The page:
Terror Victims Sue Associated Press for Employing Alleged Hamas Affiliate

AP freelance photographer Hassan Eslaiah had advance knowledge of Hamas attack, suit alleges

Hamas leader Yahya Sinwar, freelancer Hassan Eslaiah (@visegrad24 Twitter)
February 22, 2024

Victims of Hamas's Oct. 7 terror strike on Israel are suing the Associated Press, alleging the news organization "materially supported terrorism through payments that they made to known agents of Hamas," according to a copy of the lawsuit and statement from the plaintiffs.

The suit, a copy of which was obtained by the Washington Free Beacon, alleges that the AP employed at least one photographer with known ties to Hamas and that the individual had advance knowledge of the Iran-backed terror group's unprecedented attack on Israel. The AP and CNN ultimately cut ties last year with at least one freelance photographer, Hassan Eslaiah, after reports emerged about his alleged links to Hamas.

The AP was informed at least five years ago that Eslaiah "was affiliated with Hamas, promoted and glorified terrorism, called for people to commit acts of violence, celebrated murders, and was even officially working for a Hamas-affiliated news station," according to the lawsuit, which was spearheaded by the National Jewish Advocacy Center (NJAC) on behalf of the terror victims.

The photographer's alleged relationship with Hamas "enabled him to secure photographic opportunities that would have otherwise been difficult for someone without Hamas connections and who was displaying press credentials to obtain," the lawsuit says.

"The AP paid for some of these real time images, including of Israeli hostages being taken into Gaza, despite having been warned well in advance that at least one of the so-called 'journalists' they were paying were in fact Hamas affiliates, and despite the clear indications that they were functioning as full participants in the Hamas terrorist squad that conducted the October 7th attack, and not as the AP chose to pretend, as journalists," the NJAC said in a statement.

The AP, the statement maintains, "aided and abetted Hamas in carrying out the worst massacre of Jews since the Holocaust."

The lawsuit marks the first time that terrorism victims have sued a media outlet, claiming the outlet provided material support for a lethal attack that drew international headlines and sparked one of the worst regional wars in recent memory.

"Media organizations don't have any special right to act with impunity and pretend that they don't know whom they are paying," NJAC director Mark Goldfeder said in a statement. "Nor does it matter that they were freelancers; the issue is that AP was furnishing material support to a foreign terrorist organization, not in what capacity the terrorists were cashing the checks."

An AP spokesman referred the Free Beacon to a statement regarding the lawsuit posted on Thursday afternoon.

The AP called the lawsuit "baseless," saying it had "no advance knowledge of the Oct. 7 attacks, nor have we seen any evidence—including in the lawsuit—that the freelance journalists who contributed to our coverage did."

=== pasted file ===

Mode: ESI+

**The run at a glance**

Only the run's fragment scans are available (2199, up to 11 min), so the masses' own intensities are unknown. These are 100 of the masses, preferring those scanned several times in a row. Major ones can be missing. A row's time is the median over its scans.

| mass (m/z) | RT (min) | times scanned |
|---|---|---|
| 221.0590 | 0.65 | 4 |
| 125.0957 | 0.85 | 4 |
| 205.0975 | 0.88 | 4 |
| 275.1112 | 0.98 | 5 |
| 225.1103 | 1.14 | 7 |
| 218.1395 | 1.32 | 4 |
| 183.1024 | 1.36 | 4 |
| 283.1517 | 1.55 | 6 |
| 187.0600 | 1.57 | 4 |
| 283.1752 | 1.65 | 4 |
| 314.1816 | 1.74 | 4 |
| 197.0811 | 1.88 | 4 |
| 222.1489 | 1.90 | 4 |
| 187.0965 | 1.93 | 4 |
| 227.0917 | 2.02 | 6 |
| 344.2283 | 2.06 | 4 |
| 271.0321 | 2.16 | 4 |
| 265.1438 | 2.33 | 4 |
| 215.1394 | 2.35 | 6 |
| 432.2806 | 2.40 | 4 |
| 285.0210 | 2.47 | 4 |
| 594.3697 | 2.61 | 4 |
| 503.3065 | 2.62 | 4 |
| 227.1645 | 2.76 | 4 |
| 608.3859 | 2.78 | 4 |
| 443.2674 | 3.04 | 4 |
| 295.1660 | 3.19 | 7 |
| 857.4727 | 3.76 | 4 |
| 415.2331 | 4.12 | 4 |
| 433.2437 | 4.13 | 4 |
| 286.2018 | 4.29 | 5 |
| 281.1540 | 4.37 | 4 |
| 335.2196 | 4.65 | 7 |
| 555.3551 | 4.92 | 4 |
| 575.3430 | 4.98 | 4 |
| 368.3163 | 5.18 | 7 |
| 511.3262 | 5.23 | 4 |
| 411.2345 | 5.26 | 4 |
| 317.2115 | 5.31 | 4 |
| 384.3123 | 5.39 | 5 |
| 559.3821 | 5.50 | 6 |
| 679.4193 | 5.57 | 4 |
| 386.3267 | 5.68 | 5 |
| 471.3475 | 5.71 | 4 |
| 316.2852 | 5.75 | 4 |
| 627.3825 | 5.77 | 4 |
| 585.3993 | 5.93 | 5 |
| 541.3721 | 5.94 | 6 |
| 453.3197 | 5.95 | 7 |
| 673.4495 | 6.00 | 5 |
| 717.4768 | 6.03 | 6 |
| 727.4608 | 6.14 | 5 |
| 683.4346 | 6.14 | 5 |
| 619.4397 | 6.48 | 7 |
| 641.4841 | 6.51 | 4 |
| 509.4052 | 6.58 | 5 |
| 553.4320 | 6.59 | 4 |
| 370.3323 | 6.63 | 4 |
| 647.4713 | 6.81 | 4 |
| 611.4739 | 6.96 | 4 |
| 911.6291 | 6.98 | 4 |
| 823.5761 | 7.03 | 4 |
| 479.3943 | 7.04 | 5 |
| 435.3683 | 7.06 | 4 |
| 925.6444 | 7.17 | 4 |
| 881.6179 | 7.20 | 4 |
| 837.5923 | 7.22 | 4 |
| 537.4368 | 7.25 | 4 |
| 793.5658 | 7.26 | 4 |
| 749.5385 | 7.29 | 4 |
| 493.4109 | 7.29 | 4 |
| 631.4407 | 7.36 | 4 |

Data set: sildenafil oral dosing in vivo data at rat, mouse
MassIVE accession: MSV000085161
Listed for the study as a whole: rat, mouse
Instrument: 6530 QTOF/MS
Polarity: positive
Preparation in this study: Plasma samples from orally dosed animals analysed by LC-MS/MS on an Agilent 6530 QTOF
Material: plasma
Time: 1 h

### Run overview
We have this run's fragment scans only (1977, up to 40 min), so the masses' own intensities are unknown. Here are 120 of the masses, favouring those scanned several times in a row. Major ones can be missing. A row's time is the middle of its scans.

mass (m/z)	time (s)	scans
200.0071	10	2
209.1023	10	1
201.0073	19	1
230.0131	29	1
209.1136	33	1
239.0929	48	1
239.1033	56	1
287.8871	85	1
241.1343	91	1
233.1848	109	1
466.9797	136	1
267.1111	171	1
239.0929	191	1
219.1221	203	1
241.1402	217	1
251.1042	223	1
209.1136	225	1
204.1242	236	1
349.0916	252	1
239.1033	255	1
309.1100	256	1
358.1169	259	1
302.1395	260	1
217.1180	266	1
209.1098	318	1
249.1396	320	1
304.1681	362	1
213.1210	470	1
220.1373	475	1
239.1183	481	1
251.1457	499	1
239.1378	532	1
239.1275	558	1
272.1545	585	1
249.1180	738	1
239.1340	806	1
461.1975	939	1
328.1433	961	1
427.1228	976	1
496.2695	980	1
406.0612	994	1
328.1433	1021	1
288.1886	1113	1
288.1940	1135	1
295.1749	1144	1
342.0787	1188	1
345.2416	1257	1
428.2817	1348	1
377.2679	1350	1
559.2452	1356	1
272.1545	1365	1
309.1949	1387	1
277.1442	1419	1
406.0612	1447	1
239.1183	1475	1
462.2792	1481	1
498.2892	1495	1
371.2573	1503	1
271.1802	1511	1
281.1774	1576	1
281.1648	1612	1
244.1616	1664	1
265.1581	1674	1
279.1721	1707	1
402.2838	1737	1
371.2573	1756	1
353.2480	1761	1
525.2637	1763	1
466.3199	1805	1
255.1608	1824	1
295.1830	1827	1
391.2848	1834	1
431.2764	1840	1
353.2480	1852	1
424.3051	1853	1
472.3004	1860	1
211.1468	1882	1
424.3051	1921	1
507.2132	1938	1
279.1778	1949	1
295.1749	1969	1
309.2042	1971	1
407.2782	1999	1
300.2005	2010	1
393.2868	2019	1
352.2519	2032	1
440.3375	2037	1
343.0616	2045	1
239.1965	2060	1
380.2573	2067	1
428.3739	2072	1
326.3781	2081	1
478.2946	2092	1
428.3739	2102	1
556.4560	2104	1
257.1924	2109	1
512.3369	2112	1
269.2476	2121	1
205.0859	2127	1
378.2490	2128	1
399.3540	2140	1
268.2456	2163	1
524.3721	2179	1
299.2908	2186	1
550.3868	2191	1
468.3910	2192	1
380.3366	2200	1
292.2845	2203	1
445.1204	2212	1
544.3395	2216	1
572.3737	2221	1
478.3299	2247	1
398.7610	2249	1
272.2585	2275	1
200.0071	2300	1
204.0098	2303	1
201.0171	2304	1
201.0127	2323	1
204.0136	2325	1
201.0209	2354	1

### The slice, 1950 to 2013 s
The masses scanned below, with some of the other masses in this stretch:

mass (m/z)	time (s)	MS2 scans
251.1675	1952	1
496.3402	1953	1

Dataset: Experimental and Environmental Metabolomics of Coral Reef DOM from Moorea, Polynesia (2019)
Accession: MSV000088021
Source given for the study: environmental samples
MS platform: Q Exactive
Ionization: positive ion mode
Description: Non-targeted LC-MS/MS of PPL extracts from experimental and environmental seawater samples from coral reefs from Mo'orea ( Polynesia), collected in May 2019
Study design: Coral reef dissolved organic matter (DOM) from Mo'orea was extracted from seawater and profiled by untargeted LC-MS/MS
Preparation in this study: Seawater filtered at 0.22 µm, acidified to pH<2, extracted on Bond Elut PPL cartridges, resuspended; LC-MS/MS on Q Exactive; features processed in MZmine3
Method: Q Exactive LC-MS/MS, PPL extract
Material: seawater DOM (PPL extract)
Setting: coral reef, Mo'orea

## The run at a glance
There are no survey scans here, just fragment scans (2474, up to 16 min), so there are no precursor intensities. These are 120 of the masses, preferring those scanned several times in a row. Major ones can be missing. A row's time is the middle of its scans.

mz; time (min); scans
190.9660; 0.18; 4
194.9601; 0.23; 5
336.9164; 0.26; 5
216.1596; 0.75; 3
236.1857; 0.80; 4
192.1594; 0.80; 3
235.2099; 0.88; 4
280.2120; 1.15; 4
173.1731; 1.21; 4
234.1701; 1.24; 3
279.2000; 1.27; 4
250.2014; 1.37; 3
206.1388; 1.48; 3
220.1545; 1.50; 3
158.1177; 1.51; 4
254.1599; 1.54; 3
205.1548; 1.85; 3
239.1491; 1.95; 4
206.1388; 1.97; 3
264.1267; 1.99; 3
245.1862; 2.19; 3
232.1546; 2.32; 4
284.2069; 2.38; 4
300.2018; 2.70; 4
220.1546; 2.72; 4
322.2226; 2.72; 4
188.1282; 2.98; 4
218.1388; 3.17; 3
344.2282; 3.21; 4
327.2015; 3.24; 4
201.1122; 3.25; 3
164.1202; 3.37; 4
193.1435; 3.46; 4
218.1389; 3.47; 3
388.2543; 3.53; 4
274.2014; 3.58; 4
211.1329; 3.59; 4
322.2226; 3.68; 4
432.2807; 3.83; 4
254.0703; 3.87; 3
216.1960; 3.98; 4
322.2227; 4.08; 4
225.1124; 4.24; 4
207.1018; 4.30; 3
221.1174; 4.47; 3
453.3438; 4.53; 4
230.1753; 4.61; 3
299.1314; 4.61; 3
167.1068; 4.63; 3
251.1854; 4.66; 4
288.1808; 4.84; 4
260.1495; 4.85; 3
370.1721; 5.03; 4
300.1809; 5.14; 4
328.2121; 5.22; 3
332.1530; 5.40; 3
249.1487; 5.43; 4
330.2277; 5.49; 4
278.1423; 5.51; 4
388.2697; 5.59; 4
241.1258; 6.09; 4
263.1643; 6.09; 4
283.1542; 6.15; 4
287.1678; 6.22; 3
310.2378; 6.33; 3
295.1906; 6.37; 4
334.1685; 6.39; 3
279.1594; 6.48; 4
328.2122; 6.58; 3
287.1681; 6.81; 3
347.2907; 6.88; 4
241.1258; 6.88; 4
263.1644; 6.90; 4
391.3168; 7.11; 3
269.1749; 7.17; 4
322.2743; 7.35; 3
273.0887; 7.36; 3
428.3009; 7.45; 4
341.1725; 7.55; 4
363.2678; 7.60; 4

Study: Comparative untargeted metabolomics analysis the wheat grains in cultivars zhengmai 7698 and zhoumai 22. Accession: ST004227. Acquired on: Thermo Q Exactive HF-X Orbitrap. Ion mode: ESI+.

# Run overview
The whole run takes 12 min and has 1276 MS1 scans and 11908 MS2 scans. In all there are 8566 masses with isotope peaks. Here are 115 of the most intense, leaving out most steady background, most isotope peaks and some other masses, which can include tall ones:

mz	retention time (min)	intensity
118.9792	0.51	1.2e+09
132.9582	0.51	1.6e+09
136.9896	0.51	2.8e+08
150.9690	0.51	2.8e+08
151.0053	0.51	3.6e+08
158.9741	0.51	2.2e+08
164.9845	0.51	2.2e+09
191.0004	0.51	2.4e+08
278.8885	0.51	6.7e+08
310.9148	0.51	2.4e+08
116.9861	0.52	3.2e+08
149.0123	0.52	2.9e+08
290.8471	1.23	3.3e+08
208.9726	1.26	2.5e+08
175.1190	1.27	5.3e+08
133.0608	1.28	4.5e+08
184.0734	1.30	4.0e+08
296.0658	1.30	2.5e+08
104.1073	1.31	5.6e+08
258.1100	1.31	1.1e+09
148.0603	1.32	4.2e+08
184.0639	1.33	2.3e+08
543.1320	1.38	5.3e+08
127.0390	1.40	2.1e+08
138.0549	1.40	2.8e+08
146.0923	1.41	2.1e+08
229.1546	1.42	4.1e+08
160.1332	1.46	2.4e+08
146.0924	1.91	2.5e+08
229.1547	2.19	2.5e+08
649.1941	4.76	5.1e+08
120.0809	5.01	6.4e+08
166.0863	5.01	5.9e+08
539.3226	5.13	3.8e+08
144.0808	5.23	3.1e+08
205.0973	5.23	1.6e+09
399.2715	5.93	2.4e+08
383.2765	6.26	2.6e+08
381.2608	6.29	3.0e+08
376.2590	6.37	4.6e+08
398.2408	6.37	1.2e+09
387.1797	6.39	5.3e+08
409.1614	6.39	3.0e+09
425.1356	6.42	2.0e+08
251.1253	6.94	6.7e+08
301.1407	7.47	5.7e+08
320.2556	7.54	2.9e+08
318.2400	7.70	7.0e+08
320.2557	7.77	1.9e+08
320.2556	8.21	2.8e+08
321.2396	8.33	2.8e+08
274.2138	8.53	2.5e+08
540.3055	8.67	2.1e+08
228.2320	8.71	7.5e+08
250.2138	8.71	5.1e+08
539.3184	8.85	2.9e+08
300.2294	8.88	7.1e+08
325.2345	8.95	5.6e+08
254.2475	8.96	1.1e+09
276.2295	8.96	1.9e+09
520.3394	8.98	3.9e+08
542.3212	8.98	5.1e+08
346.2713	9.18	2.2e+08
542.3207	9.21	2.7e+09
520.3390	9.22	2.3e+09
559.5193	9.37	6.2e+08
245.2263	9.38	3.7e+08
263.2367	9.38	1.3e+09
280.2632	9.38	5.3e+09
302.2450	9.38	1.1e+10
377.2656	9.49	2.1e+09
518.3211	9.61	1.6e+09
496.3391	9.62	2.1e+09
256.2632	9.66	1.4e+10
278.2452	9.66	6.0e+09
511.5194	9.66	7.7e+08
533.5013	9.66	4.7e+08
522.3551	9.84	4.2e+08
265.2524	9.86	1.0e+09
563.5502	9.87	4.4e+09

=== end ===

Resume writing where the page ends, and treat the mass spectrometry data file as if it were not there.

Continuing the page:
The lawsuit follows a spate of media reports indicating that at least some of the freelance photographers employed by top American media outlets—including the AP, Reuters, CNN, and the New York Times—had ties to Hamas and were told in advance of its plans to raid Israel. Photographs published by these outlets on the day of the attack showed Hamas militants burning Israeli homes and kidnapping Jewish civilians.

Honest Reporting, a watchdog group that monitors the region, first raised questions late last year about how these journalists were able to arrive on the scene so early.

"Hamas terrorists were not the only ones who documented the war crimes they had committed during their deadly rampage across southern Israel," the watchdog group wrote in a Nov. 8 report that ignited a firestorm of criticism. "Some of their atrocities were captured by Gaza-based photojournalists working for the Associated Press and Reuters news agencies whose early morning presence at the breached border area raises serious ethical questions."

While the AP and other media outlets denied having advance knowledge of the attack, they eventually cut ties with Eslaiah, who Honest Reporting claimed had a longstanding relationship with Hamas leadership. The AP at the time did not provide a reason for doing so but defended its decision to run Eslaiah's photos depicting the massacre in real time.

Eslaiah and several other freelance photographers are named in the lawsuit, which includes photographic evidence of the journalist smiling beside Hamas leader Yahya Sinwar.

The legal team handling the lawsuit said it reached out to the AP before filing, "but the AP flatly denied what has been established by demonstrable evidence—that the AP was told long ago that at least one of the people they were paying was affiliated with Hamas."

"In fact," the attorneys said in a statement, "this arrangement was such an open secret that a picture one of their photographers posted three years ago of himself being kissed by the demented arch terrorist Sinwar has been widely displayed by the media."